The Detroit metropolitan area has the highest average public school teacher pay among metropolitan areas for which data are available, at $47.28 per hour.(See Table 1A.) The average public school teacher in the San Francisco metropolitan area is not far behind, at $46.70 per hour. The third-highest average public school teacher pay is in the New York metropolitan area ($45.79). The top ten metro areas in terms of average public school teacher pay can all be found in California, Michigan, or the Northeast.

http://www.manhattan-institute.org/html/cr_50...
FF-Cops -Welfare Queens

Menifee, CA

#17 Oct 25, 2008
Oh please wrote:
<quoted text>

The most any teacher can make is 73K, and they need to be with the District 23+ years and have PhD to make that top salary.

BTW,$73K for 37 weeks of work at the average work week of 36 hours for a teacher is $55 an hour-NOT counting benefits.
Observer

San Francisco, CA

#18 Oct 25, 2008
Stefffan Manor parent wrote:
Stop your griping!!! First: the fundraisers they do is to give families who do not have money the opportunity to RAISE the money! Kids who can't afford it CAN get assistance! Second: if you don't want to fundraise, you do NOT HAVE TO FUNDRAISE! I don't like to participate in fundraisers, and I inform the teacher at the start of each school year that I will be paying full price for my child's field trips and excursions. I also DONATE EXTRA to the school to pay for children who have problems affording to go. Regarding extra $ for non-students to attend, it is a field trip for the KIDS - not the parents, and not for kids who don't go to the school.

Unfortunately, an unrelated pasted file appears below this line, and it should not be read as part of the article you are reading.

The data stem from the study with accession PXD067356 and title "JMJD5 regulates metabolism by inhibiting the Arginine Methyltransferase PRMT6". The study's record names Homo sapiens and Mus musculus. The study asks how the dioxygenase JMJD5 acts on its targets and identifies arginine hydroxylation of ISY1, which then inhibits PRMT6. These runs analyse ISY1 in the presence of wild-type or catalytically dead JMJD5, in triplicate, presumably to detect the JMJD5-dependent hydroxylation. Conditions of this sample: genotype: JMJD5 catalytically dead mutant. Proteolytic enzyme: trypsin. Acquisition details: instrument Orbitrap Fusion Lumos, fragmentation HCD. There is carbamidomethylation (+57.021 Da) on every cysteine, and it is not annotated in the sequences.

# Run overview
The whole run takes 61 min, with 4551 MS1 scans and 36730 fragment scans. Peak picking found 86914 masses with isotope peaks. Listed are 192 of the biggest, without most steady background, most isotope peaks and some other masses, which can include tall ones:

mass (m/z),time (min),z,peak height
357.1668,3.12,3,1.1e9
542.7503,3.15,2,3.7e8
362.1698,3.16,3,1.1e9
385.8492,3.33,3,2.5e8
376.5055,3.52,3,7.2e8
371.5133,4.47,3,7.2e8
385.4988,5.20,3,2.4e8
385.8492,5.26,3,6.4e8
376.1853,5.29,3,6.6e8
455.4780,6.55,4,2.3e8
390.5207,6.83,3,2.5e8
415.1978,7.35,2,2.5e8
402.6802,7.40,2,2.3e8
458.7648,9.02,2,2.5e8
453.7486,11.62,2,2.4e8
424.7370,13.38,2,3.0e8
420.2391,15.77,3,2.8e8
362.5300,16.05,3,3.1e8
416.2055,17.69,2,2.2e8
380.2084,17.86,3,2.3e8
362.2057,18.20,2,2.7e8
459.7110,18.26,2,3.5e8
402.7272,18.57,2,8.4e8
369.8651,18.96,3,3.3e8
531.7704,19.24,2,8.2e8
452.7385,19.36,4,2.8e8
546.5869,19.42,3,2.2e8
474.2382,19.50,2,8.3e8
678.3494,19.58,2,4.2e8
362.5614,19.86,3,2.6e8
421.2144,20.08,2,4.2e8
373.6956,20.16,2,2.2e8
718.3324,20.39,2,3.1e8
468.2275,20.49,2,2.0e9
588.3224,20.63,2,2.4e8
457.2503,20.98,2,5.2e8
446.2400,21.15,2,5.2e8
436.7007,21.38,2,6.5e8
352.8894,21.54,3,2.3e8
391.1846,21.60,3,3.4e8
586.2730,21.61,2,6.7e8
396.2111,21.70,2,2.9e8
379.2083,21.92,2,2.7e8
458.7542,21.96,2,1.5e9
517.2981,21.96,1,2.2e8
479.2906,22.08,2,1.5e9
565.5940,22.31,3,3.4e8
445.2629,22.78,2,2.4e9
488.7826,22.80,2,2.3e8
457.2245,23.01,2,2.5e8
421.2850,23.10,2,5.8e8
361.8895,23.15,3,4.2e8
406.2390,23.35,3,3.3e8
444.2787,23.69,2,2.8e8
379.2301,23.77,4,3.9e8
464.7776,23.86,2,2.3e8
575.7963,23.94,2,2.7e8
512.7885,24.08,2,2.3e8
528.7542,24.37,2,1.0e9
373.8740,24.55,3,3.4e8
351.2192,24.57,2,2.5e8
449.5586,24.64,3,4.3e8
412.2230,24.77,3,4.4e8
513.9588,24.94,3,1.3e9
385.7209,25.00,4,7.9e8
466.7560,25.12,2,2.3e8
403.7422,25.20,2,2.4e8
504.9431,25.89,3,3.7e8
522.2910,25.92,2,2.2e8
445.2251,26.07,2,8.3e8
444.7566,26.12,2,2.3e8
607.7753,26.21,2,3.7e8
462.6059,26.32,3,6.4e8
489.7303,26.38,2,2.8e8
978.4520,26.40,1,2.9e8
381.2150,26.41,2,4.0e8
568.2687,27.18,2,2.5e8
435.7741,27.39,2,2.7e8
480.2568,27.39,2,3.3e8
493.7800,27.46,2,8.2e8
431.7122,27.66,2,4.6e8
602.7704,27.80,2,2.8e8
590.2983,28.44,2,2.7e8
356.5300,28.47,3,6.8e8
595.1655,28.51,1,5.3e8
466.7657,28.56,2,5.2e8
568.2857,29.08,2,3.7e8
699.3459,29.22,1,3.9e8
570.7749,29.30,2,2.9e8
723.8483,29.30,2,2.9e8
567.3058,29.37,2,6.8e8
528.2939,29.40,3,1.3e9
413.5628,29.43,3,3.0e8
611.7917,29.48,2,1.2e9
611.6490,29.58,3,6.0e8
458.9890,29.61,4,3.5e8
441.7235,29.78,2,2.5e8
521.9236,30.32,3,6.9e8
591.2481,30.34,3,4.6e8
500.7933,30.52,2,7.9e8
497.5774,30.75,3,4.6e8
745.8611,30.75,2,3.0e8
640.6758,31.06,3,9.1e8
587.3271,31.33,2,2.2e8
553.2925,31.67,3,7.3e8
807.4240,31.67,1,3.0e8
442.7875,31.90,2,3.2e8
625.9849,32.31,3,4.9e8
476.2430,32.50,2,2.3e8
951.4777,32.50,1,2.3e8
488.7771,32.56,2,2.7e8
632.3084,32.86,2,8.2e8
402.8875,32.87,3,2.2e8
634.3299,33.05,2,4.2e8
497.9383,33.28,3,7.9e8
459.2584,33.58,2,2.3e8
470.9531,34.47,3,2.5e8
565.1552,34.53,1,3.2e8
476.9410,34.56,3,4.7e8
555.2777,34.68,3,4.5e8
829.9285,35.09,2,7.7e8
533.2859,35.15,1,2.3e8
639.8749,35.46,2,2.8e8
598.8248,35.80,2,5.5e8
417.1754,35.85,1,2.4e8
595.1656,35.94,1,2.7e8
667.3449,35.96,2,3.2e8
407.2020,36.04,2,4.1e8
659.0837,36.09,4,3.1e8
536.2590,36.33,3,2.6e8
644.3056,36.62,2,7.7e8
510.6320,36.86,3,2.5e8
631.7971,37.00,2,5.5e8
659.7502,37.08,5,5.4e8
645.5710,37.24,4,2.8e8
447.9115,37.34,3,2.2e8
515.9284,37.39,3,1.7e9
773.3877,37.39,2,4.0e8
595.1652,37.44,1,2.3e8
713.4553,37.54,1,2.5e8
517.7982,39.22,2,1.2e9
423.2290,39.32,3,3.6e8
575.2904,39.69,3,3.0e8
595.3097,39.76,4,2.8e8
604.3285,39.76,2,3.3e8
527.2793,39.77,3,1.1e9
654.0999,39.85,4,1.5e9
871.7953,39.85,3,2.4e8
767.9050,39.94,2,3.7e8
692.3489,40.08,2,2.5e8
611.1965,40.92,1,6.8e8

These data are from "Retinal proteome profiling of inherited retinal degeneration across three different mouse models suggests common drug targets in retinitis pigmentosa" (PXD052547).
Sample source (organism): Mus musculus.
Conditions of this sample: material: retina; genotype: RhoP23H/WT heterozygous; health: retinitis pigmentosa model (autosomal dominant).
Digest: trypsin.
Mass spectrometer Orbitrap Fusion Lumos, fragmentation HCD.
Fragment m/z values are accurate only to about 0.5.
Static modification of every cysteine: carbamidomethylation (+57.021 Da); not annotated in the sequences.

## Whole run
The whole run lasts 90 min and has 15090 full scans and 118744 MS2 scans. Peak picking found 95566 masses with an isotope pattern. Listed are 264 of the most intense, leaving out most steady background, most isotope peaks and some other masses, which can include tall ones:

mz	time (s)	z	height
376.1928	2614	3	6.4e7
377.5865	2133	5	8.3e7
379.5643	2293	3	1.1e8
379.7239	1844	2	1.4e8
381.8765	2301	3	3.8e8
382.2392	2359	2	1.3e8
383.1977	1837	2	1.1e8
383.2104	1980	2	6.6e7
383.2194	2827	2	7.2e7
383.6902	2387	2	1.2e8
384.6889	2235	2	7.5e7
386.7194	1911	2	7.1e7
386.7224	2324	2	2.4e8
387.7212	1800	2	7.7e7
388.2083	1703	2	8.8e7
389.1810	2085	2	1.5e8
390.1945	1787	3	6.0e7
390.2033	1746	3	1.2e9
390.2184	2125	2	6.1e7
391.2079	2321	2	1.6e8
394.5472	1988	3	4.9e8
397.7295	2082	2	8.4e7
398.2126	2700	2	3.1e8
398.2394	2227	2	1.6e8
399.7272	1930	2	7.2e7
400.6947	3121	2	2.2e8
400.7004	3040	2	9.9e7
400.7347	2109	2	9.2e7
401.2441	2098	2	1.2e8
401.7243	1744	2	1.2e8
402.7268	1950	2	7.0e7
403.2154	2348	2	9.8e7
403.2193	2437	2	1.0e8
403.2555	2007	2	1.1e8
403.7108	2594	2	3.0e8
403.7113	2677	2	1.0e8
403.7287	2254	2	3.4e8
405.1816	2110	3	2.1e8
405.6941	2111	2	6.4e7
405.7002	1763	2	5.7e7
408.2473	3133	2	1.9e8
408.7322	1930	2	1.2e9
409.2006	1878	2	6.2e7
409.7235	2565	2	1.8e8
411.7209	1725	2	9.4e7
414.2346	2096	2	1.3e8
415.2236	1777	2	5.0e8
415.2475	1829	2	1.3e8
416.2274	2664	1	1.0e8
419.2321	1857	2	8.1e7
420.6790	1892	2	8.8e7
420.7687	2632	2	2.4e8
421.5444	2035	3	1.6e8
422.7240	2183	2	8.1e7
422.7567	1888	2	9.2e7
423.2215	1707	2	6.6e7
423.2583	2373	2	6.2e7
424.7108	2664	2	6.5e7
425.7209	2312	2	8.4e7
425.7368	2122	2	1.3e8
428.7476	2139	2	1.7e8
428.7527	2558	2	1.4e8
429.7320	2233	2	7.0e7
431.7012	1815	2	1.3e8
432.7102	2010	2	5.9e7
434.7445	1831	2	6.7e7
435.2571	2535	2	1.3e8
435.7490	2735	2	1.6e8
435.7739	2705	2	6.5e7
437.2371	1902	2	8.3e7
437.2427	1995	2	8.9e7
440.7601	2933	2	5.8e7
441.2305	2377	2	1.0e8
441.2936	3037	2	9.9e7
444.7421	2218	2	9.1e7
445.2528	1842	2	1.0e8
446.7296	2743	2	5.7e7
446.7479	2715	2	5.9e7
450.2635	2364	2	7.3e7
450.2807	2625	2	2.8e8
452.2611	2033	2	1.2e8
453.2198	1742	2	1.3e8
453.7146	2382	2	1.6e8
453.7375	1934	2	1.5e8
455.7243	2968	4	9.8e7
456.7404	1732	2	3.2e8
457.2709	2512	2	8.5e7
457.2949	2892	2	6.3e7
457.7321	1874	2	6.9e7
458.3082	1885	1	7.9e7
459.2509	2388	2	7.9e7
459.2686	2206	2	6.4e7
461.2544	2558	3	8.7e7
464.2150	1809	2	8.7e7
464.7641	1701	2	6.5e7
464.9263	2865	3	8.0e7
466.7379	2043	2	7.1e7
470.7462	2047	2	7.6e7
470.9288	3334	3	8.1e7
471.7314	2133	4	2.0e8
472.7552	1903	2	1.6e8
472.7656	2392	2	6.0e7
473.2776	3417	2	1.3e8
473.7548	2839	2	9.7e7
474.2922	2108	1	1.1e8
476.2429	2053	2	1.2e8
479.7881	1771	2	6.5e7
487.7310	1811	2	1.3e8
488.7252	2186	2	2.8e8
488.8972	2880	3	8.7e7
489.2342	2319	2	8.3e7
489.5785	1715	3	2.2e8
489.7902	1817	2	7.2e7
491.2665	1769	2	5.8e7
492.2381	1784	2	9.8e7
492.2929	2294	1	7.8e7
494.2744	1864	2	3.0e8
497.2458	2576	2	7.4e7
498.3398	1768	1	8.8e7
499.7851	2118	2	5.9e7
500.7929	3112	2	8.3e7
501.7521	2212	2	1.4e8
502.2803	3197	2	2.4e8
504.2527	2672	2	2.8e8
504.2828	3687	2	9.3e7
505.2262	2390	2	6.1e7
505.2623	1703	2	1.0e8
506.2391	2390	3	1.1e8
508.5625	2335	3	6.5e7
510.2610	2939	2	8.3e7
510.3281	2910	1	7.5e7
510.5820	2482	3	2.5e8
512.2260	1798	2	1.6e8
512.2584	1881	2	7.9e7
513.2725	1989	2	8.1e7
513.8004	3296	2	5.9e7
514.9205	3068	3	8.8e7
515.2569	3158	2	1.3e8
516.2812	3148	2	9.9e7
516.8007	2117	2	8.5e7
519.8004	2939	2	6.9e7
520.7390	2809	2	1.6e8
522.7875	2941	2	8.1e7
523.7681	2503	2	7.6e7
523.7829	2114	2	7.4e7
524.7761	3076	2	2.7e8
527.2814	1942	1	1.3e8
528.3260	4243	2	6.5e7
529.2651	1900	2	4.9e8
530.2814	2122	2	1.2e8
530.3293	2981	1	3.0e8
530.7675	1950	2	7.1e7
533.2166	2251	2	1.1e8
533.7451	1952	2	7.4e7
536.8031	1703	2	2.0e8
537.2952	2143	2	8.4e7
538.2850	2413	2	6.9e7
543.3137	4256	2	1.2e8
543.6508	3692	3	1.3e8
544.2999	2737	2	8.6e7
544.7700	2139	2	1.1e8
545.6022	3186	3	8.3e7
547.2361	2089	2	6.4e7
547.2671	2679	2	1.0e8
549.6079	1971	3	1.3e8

GIVE ME A BREAK.
Thanks SM parent for stepping up for the school and other schools too. First of all, the field trip is optional. The parent/student does not have to participate if they do not want too. Times are tough for all schools and the site does not have funds allocated to pay for the bus or entrance. It sounds like the transportation to Marin was the most costly. Why attack the school? Why attack the teacher? The school is attempting to provide an opportunity for students to visit a museum and gain a hands-on experience.
Oh please

San Jose, CA

#19 Oct 25, 2008
FF_Queen,

Funny, I could have SWORN you said they CLEAR $70/hour. Most people would interpret that to mean AFTER taxes and other payroll deductions.

In any case, since I'm such a "moron", perhaps you can explain to me whether that "hourly pay" you reference is based on INSTRUCTIONAL hours or actual hours spent doing the job? Most teachers only have 4-6 instructional hours per day, 185 days a year. Teachers are paid an ANNUAL salary. If you take that annual salary and divide it by the number of INSTRUCTIONAL hours, you'll get some ridiculous number that means NOTHING. Why? Because it does not factor in all the work they do for classroom prep, paper grading, etc., which is done outside of instructional time. That can take hours a day, and often extends into the night and weekends, making a teacher's work week push upwards of 60, 70, and even 80 hours per week.